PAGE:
«The acquisition of the poet’s library», wrote in February 1906 one of the organizers of the future museum V.A.Ryshkov to count I.I.Tolstoy, «into the property of the museum would make its precious foundation, worthy of Pushkin’s great name. On the one hand, we will thus secure the future of this valuable collection and, on the other hand, this would allow the poet’s grandson to escape the uneasy situation, into which he had been thrown, among other reasons, as a landowner, this act would give him a feeling that, in spite of the hardships and notwithstanding other profitable offers that he, according to his attorney, had received from foreign book-sellers, his grandfather’s library will forever remain the property of Russian society».
In April 1906 the government allocated the necessary funds, and quite a fair amount – 18,000 rubles – for the purchase of the library, that was given to Pushkinsky Dom and in fact financed its initial foundation.
Now the priceless book collection consisting of 3,700 volumes (1523 titles) in 14 languages is preserved at the Manuscript Department of Pushkinsky Dom (while the famous house on 12 Moika, the poet’s last apartment, exhibits the duplicates).
In 1907 the Minister of Finance Count V.N.Kokovtsev initiated the idea of acquisition of the famous A.F.Onegin’s Paris collection-museum. There are speculations that Onegin, whose social status according to his passport was a «Petersburg’s petty bourgeois», was in fact an illegitimate offspring of a dynastic family. He was brought up by his godmother and, although she did not adopt him officially, he had borne her name – Otto until 1890, when by the decree of Emperor Alexander III he was given the right to call himself Onegin. However, unofficially and alluding to Pushkin he had called himself so since 1866.
Since 1879 when he left Russia for good, A.F.Onegin devoted his whole life to creation of Pushkin Museum. His Paris flat became a kind of Pushkin House in France. He collected literally everything pertaining to the great poet’s life and art – from rare autographs, books, memorabilia to all sorts of calendars, postcards, perfumes, textbooks and the like.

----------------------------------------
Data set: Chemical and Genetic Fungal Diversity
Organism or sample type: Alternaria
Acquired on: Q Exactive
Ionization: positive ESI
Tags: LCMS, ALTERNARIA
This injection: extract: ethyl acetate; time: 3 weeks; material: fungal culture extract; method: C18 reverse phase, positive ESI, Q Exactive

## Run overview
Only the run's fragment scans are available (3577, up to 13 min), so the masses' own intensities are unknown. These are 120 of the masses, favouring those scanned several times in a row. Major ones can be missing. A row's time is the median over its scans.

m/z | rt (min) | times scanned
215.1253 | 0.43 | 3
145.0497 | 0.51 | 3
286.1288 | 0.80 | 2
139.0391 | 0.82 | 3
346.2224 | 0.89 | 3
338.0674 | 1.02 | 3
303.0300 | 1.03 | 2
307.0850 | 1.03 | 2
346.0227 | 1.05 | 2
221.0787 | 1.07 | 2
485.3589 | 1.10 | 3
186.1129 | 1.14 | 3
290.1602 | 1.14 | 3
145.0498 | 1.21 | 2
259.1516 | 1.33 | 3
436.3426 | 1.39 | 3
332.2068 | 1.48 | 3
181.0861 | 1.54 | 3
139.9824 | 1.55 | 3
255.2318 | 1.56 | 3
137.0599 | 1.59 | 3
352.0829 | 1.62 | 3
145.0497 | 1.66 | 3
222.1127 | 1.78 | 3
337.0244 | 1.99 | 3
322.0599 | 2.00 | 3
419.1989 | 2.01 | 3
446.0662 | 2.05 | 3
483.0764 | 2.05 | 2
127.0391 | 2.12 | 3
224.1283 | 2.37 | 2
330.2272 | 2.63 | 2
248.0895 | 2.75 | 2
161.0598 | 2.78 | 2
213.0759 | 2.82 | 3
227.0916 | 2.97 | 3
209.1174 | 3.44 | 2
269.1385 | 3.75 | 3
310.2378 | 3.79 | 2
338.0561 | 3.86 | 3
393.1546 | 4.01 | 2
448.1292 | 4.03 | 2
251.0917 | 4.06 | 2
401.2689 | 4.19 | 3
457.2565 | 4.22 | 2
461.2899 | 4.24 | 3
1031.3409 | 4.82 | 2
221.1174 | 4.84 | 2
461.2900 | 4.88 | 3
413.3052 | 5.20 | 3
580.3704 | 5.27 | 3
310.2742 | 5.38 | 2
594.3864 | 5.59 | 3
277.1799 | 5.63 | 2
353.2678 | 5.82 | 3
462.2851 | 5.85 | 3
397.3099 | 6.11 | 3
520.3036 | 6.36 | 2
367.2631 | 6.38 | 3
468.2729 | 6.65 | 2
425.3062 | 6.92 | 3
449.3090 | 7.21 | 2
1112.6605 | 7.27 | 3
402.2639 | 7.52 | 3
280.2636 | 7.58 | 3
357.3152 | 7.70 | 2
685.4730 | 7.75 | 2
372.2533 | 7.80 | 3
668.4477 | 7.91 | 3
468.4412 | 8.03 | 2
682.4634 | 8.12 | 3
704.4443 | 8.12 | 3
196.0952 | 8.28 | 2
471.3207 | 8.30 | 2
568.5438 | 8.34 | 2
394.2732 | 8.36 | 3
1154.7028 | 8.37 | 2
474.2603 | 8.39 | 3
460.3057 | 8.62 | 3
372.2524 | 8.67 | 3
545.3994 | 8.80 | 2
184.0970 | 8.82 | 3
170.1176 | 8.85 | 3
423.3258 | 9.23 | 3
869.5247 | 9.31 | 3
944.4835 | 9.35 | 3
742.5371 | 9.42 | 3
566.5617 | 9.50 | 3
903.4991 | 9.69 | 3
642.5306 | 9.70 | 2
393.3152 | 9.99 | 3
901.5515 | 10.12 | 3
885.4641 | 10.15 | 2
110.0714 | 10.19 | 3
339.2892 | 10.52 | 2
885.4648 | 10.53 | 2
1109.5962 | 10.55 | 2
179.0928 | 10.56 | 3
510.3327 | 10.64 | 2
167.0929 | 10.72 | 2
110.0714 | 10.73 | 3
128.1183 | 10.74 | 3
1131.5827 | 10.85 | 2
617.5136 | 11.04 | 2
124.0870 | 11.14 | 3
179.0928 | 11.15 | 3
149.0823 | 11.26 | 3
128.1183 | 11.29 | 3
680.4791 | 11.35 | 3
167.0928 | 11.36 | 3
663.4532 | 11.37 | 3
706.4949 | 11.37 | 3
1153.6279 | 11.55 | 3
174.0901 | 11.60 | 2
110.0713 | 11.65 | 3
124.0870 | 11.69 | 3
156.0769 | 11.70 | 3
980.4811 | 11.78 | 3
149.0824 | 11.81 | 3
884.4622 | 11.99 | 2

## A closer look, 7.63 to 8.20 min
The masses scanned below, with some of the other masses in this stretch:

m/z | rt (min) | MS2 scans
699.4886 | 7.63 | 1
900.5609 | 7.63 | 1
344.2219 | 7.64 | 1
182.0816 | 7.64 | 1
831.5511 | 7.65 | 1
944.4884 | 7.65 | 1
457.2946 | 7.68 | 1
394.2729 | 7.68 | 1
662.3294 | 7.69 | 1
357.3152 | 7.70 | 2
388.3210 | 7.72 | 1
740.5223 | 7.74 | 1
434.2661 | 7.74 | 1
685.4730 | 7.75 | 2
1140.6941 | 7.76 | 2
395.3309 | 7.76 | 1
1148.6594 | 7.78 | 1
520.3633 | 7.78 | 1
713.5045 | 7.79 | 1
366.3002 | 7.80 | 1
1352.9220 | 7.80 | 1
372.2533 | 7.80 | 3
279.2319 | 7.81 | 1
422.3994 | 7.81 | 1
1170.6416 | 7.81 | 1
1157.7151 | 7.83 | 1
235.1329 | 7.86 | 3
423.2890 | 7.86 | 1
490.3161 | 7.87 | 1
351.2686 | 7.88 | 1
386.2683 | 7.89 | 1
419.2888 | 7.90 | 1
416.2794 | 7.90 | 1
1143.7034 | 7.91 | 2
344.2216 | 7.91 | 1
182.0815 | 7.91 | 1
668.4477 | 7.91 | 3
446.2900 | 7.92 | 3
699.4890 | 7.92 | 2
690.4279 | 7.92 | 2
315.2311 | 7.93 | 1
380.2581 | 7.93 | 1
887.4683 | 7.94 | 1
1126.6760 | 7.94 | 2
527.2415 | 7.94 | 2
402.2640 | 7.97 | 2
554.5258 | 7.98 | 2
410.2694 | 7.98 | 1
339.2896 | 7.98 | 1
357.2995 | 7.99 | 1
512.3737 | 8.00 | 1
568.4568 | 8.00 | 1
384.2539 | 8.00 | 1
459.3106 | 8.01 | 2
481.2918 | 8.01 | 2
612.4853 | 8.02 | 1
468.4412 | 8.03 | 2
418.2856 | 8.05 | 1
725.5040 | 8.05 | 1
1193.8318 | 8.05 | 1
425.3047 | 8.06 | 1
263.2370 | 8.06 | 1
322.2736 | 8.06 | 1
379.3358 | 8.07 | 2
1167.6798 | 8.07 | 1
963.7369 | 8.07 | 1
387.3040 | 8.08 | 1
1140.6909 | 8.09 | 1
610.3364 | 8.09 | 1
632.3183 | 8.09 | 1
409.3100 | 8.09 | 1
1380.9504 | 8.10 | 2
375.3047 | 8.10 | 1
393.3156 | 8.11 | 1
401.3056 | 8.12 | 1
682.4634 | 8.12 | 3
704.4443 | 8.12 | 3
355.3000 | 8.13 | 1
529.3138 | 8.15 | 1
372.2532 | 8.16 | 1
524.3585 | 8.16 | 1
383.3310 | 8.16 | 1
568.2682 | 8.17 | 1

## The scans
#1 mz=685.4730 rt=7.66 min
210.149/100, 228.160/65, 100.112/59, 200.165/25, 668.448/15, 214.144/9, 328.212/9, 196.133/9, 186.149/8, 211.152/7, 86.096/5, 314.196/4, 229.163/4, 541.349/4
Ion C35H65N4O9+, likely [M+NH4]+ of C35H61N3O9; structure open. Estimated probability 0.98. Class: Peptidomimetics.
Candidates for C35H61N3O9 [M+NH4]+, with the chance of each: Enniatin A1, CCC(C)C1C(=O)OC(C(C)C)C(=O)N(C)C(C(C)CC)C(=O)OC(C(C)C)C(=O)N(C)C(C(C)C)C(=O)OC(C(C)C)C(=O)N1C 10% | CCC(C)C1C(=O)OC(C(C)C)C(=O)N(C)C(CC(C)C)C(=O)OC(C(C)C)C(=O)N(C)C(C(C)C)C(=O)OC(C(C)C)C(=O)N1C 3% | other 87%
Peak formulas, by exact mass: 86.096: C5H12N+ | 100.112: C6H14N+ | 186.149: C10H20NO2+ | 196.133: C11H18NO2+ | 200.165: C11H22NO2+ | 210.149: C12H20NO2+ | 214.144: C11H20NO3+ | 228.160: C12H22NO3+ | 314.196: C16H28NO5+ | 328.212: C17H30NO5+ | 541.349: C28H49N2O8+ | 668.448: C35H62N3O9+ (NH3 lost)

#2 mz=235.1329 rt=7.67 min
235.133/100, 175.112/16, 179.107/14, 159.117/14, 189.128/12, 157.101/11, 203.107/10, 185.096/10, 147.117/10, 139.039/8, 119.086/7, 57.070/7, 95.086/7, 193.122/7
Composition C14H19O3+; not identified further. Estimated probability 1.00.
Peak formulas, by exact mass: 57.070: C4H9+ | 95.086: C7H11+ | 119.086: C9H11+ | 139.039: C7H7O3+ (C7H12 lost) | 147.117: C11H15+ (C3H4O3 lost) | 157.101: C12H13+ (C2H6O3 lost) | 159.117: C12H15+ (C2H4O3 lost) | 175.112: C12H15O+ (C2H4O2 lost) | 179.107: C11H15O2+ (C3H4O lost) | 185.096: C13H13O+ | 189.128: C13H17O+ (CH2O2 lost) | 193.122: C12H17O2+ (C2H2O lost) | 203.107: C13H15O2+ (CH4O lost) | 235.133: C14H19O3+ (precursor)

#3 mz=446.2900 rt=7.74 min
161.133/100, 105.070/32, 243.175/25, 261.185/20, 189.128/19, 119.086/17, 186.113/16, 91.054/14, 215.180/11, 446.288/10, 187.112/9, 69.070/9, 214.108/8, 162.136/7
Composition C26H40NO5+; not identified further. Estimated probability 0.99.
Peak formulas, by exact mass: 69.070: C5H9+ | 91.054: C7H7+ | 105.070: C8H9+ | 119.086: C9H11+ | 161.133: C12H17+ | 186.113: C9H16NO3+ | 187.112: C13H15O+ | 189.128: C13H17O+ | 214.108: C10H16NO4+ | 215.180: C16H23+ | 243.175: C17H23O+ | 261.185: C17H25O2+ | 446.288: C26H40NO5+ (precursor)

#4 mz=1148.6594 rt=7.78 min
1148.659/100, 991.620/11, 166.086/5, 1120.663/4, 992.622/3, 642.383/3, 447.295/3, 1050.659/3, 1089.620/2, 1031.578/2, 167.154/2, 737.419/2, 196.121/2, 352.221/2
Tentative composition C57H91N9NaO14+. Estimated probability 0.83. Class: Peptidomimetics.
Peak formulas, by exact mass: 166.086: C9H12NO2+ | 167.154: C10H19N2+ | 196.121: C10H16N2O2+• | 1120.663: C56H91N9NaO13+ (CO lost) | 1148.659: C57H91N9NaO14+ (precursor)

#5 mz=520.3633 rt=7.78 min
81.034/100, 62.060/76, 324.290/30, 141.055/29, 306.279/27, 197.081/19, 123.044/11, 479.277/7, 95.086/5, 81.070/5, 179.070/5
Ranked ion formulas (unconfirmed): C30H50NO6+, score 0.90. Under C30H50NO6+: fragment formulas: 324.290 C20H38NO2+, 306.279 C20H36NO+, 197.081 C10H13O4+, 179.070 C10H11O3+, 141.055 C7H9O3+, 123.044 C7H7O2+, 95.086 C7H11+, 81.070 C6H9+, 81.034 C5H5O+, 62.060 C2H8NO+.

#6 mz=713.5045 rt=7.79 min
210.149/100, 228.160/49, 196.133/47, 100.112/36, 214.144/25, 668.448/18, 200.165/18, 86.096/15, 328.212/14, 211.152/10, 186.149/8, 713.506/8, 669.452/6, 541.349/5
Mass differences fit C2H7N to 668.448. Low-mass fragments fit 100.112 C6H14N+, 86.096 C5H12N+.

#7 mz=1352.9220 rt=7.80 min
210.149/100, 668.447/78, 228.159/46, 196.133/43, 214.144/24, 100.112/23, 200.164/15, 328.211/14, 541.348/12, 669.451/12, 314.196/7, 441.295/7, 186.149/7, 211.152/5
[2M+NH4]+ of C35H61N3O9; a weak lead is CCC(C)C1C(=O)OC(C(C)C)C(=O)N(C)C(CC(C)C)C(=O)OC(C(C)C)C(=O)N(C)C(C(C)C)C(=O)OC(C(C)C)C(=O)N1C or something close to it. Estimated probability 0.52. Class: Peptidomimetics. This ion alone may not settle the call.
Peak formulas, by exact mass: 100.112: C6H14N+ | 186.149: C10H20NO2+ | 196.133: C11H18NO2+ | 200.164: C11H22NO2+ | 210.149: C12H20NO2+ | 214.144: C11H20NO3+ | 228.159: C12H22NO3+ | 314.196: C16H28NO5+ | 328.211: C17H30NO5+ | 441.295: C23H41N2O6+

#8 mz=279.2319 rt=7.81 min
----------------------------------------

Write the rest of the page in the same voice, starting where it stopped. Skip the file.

In the early 1880s his friend, son of Vasily Andreevich Zhukovsky, Pavel Vasiljevich presented Onegin with sixty Pushkin’s manuscripts: the first redaction of «Count Nulin», fragments of «The Egyptian Nights», Boldino autograph of «To Voevoda» and some other items. Later he also moved to Onegin’s flat the papers concerning the history of Pushkin’s duel and death, a great number of documents and abundant Pushkin iconography. Pavel Vasilijevich Zhukovsky also donated his father’s archive and 400 volumes from his library. Little by little different people who possessed and kept valuables referring to Russian and European cultures transferred them to the collector. Onegin’s collection included autographs of Lermontov and Gogol, Gertsen and Turgenev, I.Aksakov and Y.Polonsky.
There were also many items that Onegin discovered and purchased himself. The museum, which occupied all the three rooms of his Paris apartment, was preserved in perfect order. For many emigrants in the first years after the Revolution of 1917 it served a spiritual refuge and a symbol of Russia. The whole life of A.F.Onegin was selflessly devoted to creation and supporting of his unique collections.
V.N.Kokovtsev negotiated with Onegin about the possibility of the Imperial Academy of Sciences purchasing the collection. The collector reserved for himself the right to have unlimited access to his collection for life. According to the signed agreement he received 10,000 gold rubles in a lump and 6,000 annually for the stocking of his collection. These links were severed by the Revolution of 1917, but were re-established in 1919. Onegin passed away in 1925. After complicated judicial issues were settled, his collection began to be transferred to Pushkinsky Dom of the Academy of Sciences in dozens of containers: furniture, books, bronze, canvases, and plasters. Part of the collection, primarily Pushkin’s manuscripts, was even sent with diplomatic couriers.
However, in defiance of the will of the collector and of Pushkinsky Dom staff, it began to be dispersed (and at the same time plundered). Many items never reached the destination and were taken over by other museums. At present a number of memorial and fine arts exhibits are in the All-Russian A.S.Pushkin Museum. The Hermitage received the collection of coins. Pushkinsky Dom keeps the manuscript collection and the library. In 1997 the materials from A.F.Onegin’s museum formed the exhibition entitled «Pushkin’ shadow adopted me…».
It should be noted that Soviet government protected, took care of and financially supported Pushkinsky Dom. Among its directors we see the names of famous state figures and writers – A.V.Lunacharsky, L.B.Kamenev. Maxim Gorky… For many years Pushkinsky Dom was headed by well-known Soviet literature scholars –academician A.S. Bushmin, fellow-correspondent of the USSR Academy of Sciences V.G.Bazanov. The latest major state acquisition was Pushkin’s letters to his bride Natalia Nikolaevna, nee Goncharov, from Serge Lifar’s collection. According to Lifar’s testament, they were, prior to going to the auction, offered to Pushkinsky Dom.